Religion Today Summaries - January 28, 2005

Compiled & Edited by Crosswalk News Staff

Religion Today Summaries - January 28, 2005

Daily briefs of the top news stories impacting Christians around the world. In today's edition:

  • Like Christ Would Have Done, Gospel Message Not Forced on Tsunami Victims

  • Conference Aims to 'Bless Pastors' Wives Out of Their Socks'

  • Unique UMC Moment

  • Compassionate Ministry Offers Hope, Healing to Addicts of 'Devil's Drug'

Like Christ Would Have Done, Gospel Message Not Forced on Tsunami Victims
Allie Martin, AgapePress

The president of Gospel for Asia says Christian volunteers and staff members are able to share the life-changing message of salvation through Christ alone with tsunami victims, despite Church criticism. In the weeks since the earthquake and tsunami struck Southeast Asia, various organizations and ministries have criticized the efforts of Christian groups and relief agencies for witnessing to the victims of the tragedy.  One of the groups offering aid to the victims is Gospel for Asia, which has been working for years in many of the areas devastated by the tsunami. "We give [the survivors] all the material things, but at the same time, as [the workers'] hearts hear the pain of these people -- they're crying -- they sit down with them and share with them the love of God and the hope in Jesus," GFA president K.P. Yohannon says.  "And [to] those who can read, they give them scripture verses -- and that's all we do." And the objective, he says, is not to make converts of those in dire circumstances. "As we go to these places, we are not going to give them food and clothes and medicine and housing to make them convert from their faith to Christianity," he says. That is not the approach Jesus used -- and neither do they, says Yohannon.

Conference Aims to 'Bless Pastors' Wives Out of Their Socks'
Charisma News Service

Thousands of Christian women converged in Florida this week in a gathering billed as the first large-scale effort to reach out and support one of the most neglected groups in all of Christendom. Sponsored by the Global Pastors Wives Network (GPWN), the "Free to Soar" ( national pastors' wives conference in West Palm Beach "was part pep rally, part workshop, part networking exchange," The South Florida Sun-Sentinel reported. About 2,000 pastors' wives from across the nation, Canada and 20 countries attended the three-day event. They represent about 10 denominations, including Baptist, Assemblies of God and Methodist, the Sun-Sentinel reported. "We thank God for the pastor, but we also thank God for the pastor's wife because the truth is we leaders would not be able to do what we do without the pastor's wife," James Davis, president of the Global Pastors Network, said in opening the conference, The Palm Beach Post reported. Noting that the conference sought to help wives find their roles and nourish their souls, while getting a little rest, Vonette Bright, co-founder of Campus Crusade for Christ, told participants: "We want you just to be blessed out of your socks." GPWN was founded by Bright and led by Lois Evans, wife of well-known Dallas pastors Tony Evans. (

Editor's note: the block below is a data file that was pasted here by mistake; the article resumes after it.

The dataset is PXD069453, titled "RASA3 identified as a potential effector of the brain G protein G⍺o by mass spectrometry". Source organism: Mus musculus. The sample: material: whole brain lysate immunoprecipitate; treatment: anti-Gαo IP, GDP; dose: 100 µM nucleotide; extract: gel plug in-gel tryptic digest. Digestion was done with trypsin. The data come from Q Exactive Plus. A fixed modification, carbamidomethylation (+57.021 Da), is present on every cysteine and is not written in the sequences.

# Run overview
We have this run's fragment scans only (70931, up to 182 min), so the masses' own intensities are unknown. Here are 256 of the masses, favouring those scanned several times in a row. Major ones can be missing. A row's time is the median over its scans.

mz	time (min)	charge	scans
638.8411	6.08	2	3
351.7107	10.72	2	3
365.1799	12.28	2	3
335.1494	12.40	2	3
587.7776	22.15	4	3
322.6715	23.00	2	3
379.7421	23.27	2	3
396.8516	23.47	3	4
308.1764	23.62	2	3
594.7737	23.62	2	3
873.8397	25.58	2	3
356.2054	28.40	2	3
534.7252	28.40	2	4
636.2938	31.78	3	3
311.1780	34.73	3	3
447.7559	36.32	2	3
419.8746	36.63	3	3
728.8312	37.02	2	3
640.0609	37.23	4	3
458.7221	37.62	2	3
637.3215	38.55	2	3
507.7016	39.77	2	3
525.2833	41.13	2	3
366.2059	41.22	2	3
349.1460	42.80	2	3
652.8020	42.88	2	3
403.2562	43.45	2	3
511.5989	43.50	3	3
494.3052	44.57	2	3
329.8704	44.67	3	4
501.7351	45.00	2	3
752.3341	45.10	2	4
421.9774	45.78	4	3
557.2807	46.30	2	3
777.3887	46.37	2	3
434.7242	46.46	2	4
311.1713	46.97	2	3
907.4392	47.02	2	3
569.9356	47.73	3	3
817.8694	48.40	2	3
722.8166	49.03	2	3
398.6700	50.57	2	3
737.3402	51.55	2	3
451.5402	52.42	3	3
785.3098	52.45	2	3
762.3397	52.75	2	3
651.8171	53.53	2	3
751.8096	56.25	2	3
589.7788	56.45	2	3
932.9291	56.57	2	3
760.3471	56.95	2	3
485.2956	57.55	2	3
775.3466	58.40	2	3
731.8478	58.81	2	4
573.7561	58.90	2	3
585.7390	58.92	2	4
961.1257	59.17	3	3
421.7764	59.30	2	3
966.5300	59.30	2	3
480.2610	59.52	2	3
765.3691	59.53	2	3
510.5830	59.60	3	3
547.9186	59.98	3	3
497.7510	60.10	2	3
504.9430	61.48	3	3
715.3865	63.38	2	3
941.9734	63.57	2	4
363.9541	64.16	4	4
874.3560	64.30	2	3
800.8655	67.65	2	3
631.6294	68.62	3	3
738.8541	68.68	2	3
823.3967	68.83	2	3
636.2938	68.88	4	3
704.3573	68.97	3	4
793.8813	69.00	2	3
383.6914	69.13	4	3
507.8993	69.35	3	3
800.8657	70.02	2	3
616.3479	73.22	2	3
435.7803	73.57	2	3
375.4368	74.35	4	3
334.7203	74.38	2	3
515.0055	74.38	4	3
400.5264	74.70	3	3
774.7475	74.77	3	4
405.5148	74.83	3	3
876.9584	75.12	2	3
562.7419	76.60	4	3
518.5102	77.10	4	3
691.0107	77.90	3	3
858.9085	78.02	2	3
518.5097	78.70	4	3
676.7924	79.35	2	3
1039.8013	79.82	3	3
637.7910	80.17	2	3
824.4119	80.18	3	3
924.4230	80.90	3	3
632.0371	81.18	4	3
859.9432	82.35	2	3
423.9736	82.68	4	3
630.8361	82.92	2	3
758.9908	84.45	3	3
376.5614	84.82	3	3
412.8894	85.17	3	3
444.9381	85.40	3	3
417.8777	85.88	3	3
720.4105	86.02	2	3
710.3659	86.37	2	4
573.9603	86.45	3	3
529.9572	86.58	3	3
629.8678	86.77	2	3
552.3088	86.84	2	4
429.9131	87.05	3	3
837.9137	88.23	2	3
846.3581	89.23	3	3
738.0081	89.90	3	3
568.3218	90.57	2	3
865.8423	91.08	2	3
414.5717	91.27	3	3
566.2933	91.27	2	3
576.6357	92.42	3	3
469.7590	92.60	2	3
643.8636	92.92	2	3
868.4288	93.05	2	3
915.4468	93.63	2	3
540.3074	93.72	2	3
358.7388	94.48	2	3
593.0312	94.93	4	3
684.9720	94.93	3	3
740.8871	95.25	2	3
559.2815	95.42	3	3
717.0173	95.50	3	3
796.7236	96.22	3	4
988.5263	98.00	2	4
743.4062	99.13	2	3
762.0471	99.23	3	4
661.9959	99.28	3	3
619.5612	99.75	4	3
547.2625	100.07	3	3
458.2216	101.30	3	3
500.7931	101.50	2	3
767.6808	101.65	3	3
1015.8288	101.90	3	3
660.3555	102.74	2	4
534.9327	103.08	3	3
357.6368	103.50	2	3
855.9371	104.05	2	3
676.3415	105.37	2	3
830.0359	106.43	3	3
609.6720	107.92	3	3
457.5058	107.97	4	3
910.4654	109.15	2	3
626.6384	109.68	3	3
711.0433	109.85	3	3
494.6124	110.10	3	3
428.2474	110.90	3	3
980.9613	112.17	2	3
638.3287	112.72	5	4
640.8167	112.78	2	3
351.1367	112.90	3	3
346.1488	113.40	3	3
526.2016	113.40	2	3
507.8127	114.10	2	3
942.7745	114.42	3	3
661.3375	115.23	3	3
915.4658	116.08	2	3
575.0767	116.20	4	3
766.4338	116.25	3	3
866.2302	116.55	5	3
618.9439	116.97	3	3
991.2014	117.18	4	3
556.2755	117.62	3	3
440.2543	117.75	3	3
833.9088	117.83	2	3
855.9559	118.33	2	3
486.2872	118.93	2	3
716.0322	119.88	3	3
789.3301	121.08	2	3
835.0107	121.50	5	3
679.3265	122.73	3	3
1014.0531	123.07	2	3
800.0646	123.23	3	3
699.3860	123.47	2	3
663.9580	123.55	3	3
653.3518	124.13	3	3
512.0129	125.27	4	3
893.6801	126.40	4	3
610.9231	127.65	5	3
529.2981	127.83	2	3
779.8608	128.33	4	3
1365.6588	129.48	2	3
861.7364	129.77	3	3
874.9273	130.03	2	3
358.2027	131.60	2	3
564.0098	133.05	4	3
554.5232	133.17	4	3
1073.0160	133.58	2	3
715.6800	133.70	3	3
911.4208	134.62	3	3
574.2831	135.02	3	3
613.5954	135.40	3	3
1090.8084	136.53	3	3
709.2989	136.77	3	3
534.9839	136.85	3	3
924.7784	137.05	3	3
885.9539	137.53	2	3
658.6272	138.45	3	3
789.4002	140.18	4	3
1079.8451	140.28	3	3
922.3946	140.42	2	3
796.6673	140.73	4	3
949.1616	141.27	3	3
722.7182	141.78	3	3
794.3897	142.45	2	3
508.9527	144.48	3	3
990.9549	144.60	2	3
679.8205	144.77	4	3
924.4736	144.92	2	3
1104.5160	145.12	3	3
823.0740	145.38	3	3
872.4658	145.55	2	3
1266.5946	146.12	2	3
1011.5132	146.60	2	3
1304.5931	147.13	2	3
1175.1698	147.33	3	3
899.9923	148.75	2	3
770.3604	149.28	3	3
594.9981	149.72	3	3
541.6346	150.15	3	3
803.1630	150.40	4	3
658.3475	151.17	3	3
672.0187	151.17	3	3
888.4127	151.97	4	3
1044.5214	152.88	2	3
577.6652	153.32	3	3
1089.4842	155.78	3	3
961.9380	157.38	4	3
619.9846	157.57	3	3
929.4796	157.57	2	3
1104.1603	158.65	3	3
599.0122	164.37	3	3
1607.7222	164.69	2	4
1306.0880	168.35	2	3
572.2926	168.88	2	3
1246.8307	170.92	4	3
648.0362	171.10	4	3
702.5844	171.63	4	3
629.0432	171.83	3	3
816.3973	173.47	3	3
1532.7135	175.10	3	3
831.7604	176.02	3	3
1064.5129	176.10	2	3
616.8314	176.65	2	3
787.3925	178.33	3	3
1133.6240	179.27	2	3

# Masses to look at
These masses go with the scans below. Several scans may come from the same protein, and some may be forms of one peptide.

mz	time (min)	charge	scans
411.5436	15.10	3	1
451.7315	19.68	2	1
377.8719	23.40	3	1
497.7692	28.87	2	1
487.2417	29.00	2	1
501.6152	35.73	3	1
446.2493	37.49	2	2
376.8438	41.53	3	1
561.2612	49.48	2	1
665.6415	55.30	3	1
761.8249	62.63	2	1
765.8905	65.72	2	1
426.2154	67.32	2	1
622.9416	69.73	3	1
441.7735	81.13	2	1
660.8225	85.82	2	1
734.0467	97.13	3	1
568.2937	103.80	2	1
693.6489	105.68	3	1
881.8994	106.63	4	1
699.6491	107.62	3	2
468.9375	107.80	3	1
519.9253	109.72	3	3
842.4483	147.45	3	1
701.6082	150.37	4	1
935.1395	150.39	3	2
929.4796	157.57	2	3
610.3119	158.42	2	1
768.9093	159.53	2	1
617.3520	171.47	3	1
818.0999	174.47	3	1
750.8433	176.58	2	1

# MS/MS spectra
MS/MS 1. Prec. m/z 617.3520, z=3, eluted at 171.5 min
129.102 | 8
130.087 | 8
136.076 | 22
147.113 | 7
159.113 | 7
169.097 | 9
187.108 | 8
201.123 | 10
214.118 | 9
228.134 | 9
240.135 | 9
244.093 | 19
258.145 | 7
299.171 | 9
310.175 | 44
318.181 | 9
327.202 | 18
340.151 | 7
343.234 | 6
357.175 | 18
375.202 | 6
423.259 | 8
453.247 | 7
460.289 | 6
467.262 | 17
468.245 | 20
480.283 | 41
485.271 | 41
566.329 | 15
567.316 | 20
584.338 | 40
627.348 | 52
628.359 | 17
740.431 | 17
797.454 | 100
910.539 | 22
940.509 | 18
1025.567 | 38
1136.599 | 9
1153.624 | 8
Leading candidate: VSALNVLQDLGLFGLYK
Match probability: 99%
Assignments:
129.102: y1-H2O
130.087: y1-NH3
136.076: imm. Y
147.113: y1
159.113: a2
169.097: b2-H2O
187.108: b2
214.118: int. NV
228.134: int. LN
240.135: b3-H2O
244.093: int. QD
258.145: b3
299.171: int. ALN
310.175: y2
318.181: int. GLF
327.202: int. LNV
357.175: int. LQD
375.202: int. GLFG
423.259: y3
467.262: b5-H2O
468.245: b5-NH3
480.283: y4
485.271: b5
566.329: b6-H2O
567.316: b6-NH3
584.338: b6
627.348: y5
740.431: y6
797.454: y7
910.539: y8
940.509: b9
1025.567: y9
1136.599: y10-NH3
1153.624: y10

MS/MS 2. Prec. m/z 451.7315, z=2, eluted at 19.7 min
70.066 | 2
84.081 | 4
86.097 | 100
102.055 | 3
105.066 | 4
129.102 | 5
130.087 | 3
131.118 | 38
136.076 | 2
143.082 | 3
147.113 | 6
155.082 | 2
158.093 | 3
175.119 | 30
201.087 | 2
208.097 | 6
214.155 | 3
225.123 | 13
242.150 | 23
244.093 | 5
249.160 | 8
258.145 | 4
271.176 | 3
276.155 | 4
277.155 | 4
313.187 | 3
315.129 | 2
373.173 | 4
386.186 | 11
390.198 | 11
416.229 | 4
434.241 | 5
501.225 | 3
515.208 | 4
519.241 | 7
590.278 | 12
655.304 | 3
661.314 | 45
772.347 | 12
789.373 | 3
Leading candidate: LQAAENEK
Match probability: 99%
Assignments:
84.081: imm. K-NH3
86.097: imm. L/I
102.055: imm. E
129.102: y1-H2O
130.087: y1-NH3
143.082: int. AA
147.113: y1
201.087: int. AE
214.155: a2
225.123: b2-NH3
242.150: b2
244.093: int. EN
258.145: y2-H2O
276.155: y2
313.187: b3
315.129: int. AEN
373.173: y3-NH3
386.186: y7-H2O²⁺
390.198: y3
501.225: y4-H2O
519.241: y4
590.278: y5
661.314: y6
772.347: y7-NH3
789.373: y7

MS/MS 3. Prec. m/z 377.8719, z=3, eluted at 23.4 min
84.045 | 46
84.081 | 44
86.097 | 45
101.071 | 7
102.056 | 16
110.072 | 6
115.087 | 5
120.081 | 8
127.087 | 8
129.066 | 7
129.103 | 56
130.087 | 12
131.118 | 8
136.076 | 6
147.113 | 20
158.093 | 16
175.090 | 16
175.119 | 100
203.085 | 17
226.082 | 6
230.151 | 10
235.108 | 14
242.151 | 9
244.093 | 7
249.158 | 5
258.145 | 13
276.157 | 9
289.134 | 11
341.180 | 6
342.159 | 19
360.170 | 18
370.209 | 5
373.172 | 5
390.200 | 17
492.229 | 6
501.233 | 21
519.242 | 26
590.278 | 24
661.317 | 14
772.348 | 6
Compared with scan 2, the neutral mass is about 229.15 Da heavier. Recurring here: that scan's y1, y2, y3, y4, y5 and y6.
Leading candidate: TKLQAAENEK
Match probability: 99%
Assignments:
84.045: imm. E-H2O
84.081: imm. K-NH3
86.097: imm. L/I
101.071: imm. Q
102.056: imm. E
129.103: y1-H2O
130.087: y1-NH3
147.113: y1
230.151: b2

Unique UMC Moment
Baptist Press

United Methodist Bishop Timothy Whitaker of Florida decried abortion as a "moral horror" Jan. 24 in what The Institute on Religion and Democracy described as possibly the first time a UMC bishop has denounced abortion publicly since it was legalized in 1973. Speaking to a pro-life Methodist group at the United Methodist Building in Washington on the occasion of the annual "March for Life", Whitaker said, "Can there be any doubt that there is silence and passivity about abortion in our church?" He expressed regret Methodist agencies are members of the Religious Coalition for Reproductive Choice, an interfaith organization that promotes abortion rights. "In the United Methodist Church, we ought to apply our theological reflection, our pastoral guidance and our public witness against the violence of abortion in the name of the God of peace," Whitaker said.

Compassionate Ministry Offers Hope, Healing to Addicts of 'Devil's Drug'
Charisma News Service

A compassionate ministry is reaching into the lives of addicts of methamphetamine, a drug that causes brain damage similar to the effects of a stroke, epilepsy and Alzheimer's disease. "It is the devil's greatest tool in the world of drugs," Paula Wood, reformed methamphetamine addict and founder of Break Free ministry (, told Charisma magazine. Dubbed the "devil's drug," methamphetamine is a powerfully addictive stimulant that affects the central nervous system, creating an intense high that can last as long as 24 hours. But it can also produce psychotic behavior, resulting in extreme violence. Also known as "speed," "meth" or "chalk," methamphetamine is the most prevalent synthetic drug manufactured in the United States. Founded in 2003, Break Free, which reaches out to methamphetamine addicts and their families, consists of 10 team members, eight of whom are former meth addicts. Wood said her team will go anywhere to spread the message that saved her life. "We tell them that there is hope," she said. "The only hope is through Jesus Christ." The team travels to the streets equipped with a custom-built cooker that feeds hundreds. "We pray with them, we clothe them, we cook for them and we love them," Wood added. Since August 2003, Break Free has hosted four rallies and is working to establish a discipleship home for addicts because of the increasing need for in-house rehabilitation facilities specifically for meth addicts.  (